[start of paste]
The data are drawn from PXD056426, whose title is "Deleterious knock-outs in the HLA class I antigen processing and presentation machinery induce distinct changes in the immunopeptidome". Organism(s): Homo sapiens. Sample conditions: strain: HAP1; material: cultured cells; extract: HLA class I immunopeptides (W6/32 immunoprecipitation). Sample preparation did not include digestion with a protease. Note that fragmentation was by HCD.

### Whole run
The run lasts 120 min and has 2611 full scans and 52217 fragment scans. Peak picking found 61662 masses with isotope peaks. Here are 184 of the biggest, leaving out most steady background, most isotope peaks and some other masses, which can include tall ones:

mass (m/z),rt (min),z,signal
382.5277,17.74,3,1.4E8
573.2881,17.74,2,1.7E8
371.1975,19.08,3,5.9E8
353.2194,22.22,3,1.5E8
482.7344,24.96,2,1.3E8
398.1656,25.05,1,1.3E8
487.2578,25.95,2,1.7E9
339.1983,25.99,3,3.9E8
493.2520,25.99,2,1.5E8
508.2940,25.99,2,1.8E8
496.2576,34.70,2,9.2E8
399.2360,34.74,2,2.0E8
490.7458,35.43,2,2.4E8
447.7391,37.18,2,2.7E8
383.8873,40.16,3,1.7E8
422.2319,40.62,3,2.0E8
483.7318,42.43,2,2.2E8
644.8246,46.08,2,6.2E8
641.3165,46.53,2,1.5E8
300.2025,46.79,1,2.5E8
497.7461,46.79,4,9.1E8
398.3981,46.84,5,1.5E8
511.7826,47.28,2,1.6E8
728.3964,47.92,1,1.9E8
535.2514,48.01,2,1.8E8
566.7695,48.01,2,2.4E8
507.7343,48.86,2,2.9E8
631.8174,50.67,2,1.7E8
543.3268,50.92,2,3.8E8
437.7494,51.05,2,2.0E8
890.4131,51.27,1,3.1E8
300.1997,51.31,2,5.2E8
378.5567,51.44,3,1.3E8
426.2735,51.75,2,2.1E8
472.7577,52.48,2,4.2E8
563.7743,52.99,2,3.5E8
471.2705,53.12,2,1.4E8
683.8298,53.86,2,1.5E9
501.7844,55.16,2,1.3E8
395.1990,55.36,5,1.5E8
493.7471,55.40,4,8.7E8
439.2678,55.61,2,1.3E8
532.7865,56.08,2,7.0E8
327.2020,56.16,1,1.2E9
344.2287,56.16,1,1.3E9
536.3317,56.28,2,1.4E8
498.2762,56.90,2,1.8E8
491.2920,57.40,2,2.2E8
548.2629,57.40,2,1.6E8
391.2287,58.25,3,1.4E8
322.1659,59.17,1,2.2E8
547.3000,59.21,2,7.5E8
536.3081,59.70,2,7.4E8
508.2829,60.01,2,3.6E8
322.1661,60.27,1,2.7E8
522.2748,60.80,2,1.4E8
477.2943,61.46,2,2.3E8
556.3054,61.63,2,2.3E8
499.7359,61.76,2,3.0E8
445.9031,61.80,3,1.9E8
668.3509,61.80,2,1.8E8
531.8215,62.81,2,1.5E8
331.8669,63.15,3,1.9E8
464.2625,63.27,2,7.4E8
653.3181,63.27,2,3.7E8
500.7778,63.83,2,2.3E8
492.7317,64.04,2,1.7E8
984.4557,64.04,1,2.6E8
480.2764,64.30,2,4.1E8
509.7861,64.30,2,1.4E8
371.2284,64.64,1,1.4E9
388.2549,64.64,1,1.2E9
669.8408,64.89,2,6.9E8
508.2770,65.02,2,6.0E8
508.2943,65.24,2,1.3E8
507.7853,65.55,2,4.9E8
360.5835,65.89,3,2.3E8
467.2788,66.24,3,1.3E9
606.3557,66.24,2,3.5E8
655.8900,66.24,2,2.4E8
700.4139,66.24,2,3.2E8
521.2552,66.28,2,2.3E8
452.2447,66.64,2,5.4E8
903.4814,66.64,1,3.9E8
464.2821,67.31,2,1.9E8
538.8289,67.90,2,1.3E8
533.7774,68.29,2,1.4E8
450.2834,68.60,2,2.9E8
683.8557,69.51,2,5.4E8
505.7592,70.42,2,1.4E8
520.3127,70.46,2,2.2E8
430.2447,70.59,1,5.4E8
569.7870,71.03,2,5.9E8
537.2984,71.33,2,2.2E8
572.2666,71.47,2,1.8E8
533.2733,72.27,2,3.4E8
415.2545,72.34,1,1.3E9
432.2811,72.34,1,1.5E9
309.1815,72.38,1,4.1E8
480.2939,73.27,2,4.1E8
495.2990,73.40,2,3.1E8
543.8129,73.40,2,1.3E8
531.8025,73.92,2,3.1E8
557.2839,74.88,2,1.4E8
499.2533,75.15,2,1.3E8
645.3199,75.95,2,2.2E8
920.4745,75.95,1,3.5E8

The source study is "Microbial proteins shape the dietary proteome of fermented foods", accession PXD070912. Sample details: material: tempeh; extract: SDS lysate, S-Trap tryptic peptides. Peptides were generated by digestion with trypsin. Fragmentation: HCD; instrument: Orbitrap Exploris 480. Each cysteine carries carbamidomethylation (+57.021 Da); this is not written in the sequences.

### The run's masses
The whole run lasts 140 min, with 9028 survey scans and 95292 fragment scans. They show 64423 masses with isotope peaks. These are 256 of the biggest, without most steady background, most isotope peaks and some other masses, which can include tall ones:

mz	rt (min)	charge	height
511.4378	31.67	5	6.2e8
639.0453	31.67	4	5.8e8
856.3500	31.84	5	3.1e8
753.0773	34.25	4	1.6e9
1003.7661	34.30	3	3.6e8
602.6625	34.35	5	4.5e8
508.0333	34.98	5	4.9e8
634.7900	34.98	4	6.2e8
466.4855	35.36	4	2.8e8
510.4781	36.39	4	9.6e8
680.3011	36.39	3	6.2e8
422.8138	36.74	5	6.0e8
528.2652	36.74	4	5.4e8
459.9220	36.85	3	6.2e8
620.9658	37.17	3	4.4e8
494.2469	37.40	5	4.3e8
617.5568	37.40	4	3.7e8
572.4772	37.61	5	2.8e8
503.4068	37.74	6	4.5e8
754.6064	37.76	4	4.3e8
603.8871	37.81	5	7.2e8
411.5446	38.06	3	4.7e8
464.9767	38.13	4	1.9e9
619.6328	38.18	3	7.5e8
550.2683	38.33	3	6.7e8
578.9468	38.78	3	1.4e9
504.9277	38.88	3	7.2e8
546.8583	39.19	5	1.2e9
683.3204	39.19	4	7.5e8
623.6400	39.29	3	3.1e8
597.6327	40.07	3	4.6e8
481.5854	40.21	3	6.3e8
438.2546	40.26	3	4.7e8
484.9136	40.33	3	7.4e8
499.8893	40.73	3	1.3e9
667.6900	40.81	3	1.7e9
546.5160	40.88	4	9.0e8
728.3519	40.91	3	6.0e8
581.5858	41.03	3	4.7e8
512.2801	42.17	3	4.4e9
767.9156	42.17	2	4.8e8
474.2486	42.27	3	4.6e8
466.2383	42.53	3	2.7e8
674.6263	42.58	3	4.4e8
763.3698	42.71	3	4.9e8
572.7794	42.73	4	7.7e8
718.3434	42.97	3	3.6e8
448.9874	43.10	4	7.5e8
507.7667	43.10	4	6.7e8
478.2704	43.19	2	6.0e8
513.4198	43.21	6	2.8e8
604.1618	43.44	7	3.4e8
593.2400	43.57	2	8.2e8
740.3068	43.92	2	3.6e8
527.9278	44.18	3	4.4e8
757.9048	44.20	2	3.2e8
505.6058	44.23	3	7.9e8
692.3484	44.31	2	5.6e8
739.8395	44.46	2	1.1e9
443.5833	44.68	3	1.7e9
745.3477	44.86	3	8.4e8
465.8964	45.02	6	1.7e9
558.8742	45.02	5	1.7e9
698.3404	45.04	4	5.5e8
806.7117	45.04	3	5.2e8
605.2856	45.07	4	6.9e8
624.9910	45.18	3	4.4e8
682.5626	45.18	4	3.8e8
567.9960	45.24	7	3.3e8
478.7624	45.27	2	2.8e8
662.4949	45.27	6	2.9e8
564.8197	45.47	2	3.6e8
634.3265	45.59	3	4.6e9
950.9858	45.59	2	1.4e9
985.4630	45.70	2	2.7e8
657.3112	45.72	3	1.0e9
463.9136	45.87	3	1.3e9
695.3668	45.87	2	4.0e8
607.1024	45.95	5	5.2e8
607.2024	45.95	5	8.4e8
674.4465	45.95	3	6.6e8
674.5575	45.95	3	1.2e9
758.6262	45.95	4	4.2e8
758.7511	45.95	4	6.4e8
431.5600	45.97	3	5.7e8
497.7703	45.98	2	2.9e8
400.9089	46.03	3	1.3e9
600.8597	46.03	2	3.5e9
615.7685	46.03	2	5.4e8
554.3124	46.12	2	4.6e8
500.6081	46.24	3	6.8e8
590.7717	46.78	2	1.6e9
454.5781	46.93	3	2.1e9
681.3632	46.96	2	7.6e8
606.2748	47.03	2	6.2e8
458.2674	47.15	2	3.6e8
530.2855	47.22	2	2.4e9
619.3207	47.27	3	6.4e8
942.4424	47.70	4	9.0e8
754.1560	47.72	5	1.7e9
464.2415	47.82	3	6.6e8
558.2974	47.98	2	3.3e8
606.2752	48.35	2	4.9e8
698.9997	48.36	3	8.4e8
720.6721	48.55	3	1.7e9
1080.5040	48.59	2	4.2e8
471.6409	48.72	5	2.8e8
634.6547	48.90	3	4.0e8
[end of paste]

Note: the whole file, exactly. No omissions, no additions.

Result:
The data are drawn from PXD056426, whose title is "Deleterious knock-outs in the HLA class I antigen processing and presentation machinery induce distinct changes in the immunopeptidome". Organism(s): Homo sapiens. Sample conditions: strain: HAP1; material: cultured cells; extract: HLA class I immunopeptides (W6/32 immunoprecipitation). Sample preparation did not include digestion with a protease. Note that fragmentation was by HCD.

### Whole run
The run lasts 120 min and has 2611 full scans and 52217 fragment scans. Peak picking found 61662 masses with isotope peaks. Here are 184 of the biggest, leaving out most steady background, most isotope peaks and some other masses, which can include tall ones:

mass (m/z),rt (min),z,signal
382.5277,17.74,3,1.4E8
573.2881,17.74,2,1.7E8
371.1975,19.08,3,5.9E8
353.2194,22.22,3,1.5E8
482.7344,24.96,2,1.3E8
398.1656,25.05,1,1.3E8
487.2578,25.95,2,1.7E9
339.1983,25.99,3,3.9E8
493.2520,25.99,2,1.5E8
508.2940,25.99,2,1.8E8
496.2576,34.70,2,9.2E8
399.2360,34.74,2,2.0E8
490.7458,35.43,2,2.4E8
447.7391,37.18,2,2.7E8
383.8873,40.16,3,1.7E8
422.2319,40.62,3,2.0E8
483.7318,42.43,2,2.2E8
644.8246,46.08,2,6.2E8
641.3165,46.53,2,1.5E8
300.2025,46.79,1,2.5E8
497.7461,46.79,4,9.1E8
398.3981,46.84,5,1.5E8
511.7826,47.28,2,1.6E8
728.3964,47.92,1,1.9E8
535.2514,48.01,2,1.8E8
566.7695,48.01,2,2.4E8
507.7343,48.86,2,2.9E8
631.8174,50.67,2,1.7E8
543.3268,50.92,2,3.8E8
437.7494,51.05,2,2.0E8
890.4131,51.27,1,3.1E8
300.1997,51.31,2,5.2E8
378.5567,51.44,3,1.3E8
426.2735,51.75,2,2.1E8
472.7577,52.48,2,4.2E8
563.7743,52.99,2,3.5E8
471.2705,53.12,2,1.4E8
683.8298,53.86,2,1.5E9
501.7844,55.16,2,1.3E8
395.1990,55.36,5,1.5E8
493.7471,55.40,4,8.7E8
439.2678,55.61,2,1.3E8
532.7865,56.08,2,7.0E8
327.2020,56.16,1,1.2E9
344.2287,56.16,1,1.3E9
536.3317,56.28,2,1.4E8
498.2762,56.90,2,1.8E8
491.2920,57.40,2,2.2E8
548.2629,57.40,2,1.6E8
391.2287,58.25,3,1.4E8
322.1659,59.17,1,2.2E8
547.3000,59.21,2,7.5E8
536.3081,59.70,2,7.4E8
508.2829,60.01,2,3.6E8
322.1661,60.27,1,2.7E8
522.2748,60.80,2,1.4E8
477.2943,61.46,2,2.3E8
556.3054,61.63,2,2.3E8
499.7359,61.76,2,3.0E8
445.9031,61.80,3,1.9E8
668.3509,61.80,2,1.8E8
531.8215,62.81,2,1.5E8
331.8669,63.15,3,1.9E8
464.2625,63.27,2,7.4E8
653.3181,63.27,2,3.7E8
500.7778,63.83,2,2.3E8
492.7317,64.04,2,1.7E8
984.4557,64.04,1,2.6E8
480.2764,64.30,2,4.1E8
509.7861,64.30,2,1.4E8
371.2284,64.64,1,1.4E9
388.2549,64.64,1,1.2E9
669.8408,64.89,2,6.9E8
508.2770,65.02,2,6.0E8
508.2943,65.24,2,1.3E8
507.7853,65.55,2,4.9E8
360.5835,65.89,3,2.3E8
467.2788,66.24,3,1.3E9
606.3557,66.24,2,3.5E8
655.8900,66.24,2,2.4E8
700.4139,66.24,2,3.2E8
521.2552,66.28,2,2.3E8
452.2447,66.64,2,5.4E8
903.4814,66.64,1,3.9E8
464.2821,67.31,2,1.9E8
538.8289,67.90,2,1.3E8
533.7774,68.29,2,1.4E8
450.2834,68.60,2,2.9E8
683.8557,69.51,2,5.4E8
505.7592,70.42,2,1.4E8
520.3127,70.46,2,2.2E8
430.2447,70.59,1,5.4E8
569.7870,71.03,2,5.9E8
537.2984,71.33,2,2.2E8
572.2666,71.47,2,1.8E8
533.2733,72.27,2,3.4E8
415.2545,72.34,1,1.3E9
432.2811,72.34,1,1.5E9
309.1815,72.38,1,4.1E8
480.2939,73.27,2,4.1E8
495.2990,73.40,2,3.1E8
543.8129,73.40,2,1.3E8
531.8025,73.92,2,3.1E8
557.2839,74.88,2,1.4E8
499.2533,75.15,2,1.3E8
645.3199,75.95,2,2.2E8
920.4745,75.95,1,3.5E8

The source study is "Microbial proteins shape the dietary proteome of fermented foods", accession PXD070912. Sample details: material: tempeh; extract: SDS lysate, S-Trap tryptic peptides. Peptides were generated by digestion with trypsin. Fragmentation: HCD; instrument: Orbitrap Exploris 480. Each cysteine carries carbamidomethylation (+57.021 Da); this is not written in the sequences.

### The run's masses
The whole run lasts 140 min, with 9028 survey scans and 95292 fragment scans. They show 64423 masses with isotope peaks. These are 256 of the biggest, without most steady background, most isotope peaks and some other masses, which can include tall ones:

mz	rt (min)	charge	height
511.4378	31.67	5	6.2e8
639.0453	31.67	4	5.8e8
856.3500	31.84	5	3.1e8
753.0773	34.25	4	1.6e9
1003.7661	34.30	3	3.6e8
602.6625	34.35	5	4.5e8
508.0333	34.98	5	4.9e8
634.7900	34.98	4	6.2e8
466.4855	35.36	4	2.8e8
510.4781	36.39	4	9.6e8
680.3011	36.39	3	6.2e8
422.8138	36.74	5	6.0e8
528.2652	36.74	4	5.4e8
459.9220	36.85	3	6.2e8
620.9658	37.17	3	4.4e8
494.2469	37.40	5	4.3e8
617.5568	37.40	4	3.7e8
572.4772	37.61	5	2.8e8
503.4068	37.74	6	4.5e8
754.6064	37.76	4	4.3e8
603.8871	37.81	5	7.2e8
411.5446	38.06	3	4.7e8
464.9767	38.13	4	1.9e9
619.6328	38.18	3	7.5e8
550.2683	38.33	3	6.7e8
578.9468	38.78	3	1.4e9
504.9277	38.88	3	7.2e8
546.8583	39.19	5	1.2e9
683.3204	39.19	4	7.5e8
623.6400	39.29	3	3.1e8
597.6327	40.07	3	4.6e8
481.5854	40.21	3	6.3e8
438.2546	40.26	3	4.7e8
484.9136	40.33	3	7.4e8
499.8893	40.73	3	1.3e9
667.6900	40.81	3	1.7e9
546.5160	40.88	4	9.0e8
728.3519	40.91	3	6.0e8
581.5858	41.03	3	4.7e8
512.2801	42.17	3	4.4e9
767.9156	42.17	2	4.8e8
474.2486	42.27	3	4.6e8
466.2383	42.53	3	2.7e8
674.6263	42.58	3	4.4e8
763.3698	42.71	3	4.9e8
572.7794	42.73	4	7.7e8
718.3434	42.97	3	3.6e8
448.9874	43.10	4	7.5e8
507.7667	43.10	4	6.7e8
478.2704	43.19	2	6.0e8
513.4198	43.21	6	2.8e8
604.1618	43.44	7	3.4e8
593.2400	43.57	2	8.2e8
740.3068	43.92	2	3.6e8
527.9278	44.18	3	4.4e8
757.9048	44.20	2	3.2e8
505.6058	44.23	3	7.9e8
692.3484	44.31	2	5.6e8
739.8395	44.46	2	1.1e9
443.5833	44.68	3	1.7e9
745.3477	44.86	3	8.4e8
465.8964	45.02	6	1.7e9
558.8742	45.02	5	1.7e9
698.3404	45.04	4	5.5e8
806.7117	45.04	3	5.2e8
605.2856	45.07	4	6.9e8
624.9910	45.18	3	4.4e8
682.5626	45.18	4	3.8e8
567.9960	45.24	7	3.3e8
478.7624	45.27	2	2.8e8
662.4949	45.27	6	2.9e8
564.8197	45.47	2	3.6e8
634.3265	45.59	3	4.6e9
950.9858	45.59	2	1.4e9
985.4630	45.70	2	2.7e8
657.3112	45.72	3	1.0e9
463.9136	45.87	3	1.3e9
695.3668	45.87	2	4.0e8
607.1024	45.95	5	5.2e8
607.2024	45.95	5	8.4e8
674.4465	45.95	3	6.6e8
674.5575	45.95	3	1.2e9
758.6262	45.95	4	4.2e8
758.7511	45.95	4	6.4e8
431.5600	45.97	3	5.7e8
497.7703	45.98	2	2.9e8
400.9089	46.03	3	1.3e9
600.8597	46.03	2	3.5e9
615.7685	46.03	2	5.4e8
554.3124	46.12	2	4.6e8
500.6081	46.24	3	6.8e8
590.7717	46.78	2	1.6e9
454.5781	46.93	3	2.1e9
681.3632	46.96	2	7.6e8
606.2748	47.03	2	6.2e8
458.2674	47.15	2	3.6e8
530.2855	47.22	2	2.4e9
619.3207	47.27	3	6.4e8
942.4424	47.70	4	9.0e8
754.1560	47.72	5	1.7e9
464.2415	47.82	3	6.6e8
558.2974	47.98	2	3.3e8
606.2752	48.35	2	4.9e8
698.9997	48.36	3	8.4e8
720.6721	48.55	3	1.7e9
1080.5040	48.59	2	4.2e8
471.6409	48.72	5	2.8e8
634.6547	48.90	3	4.0e8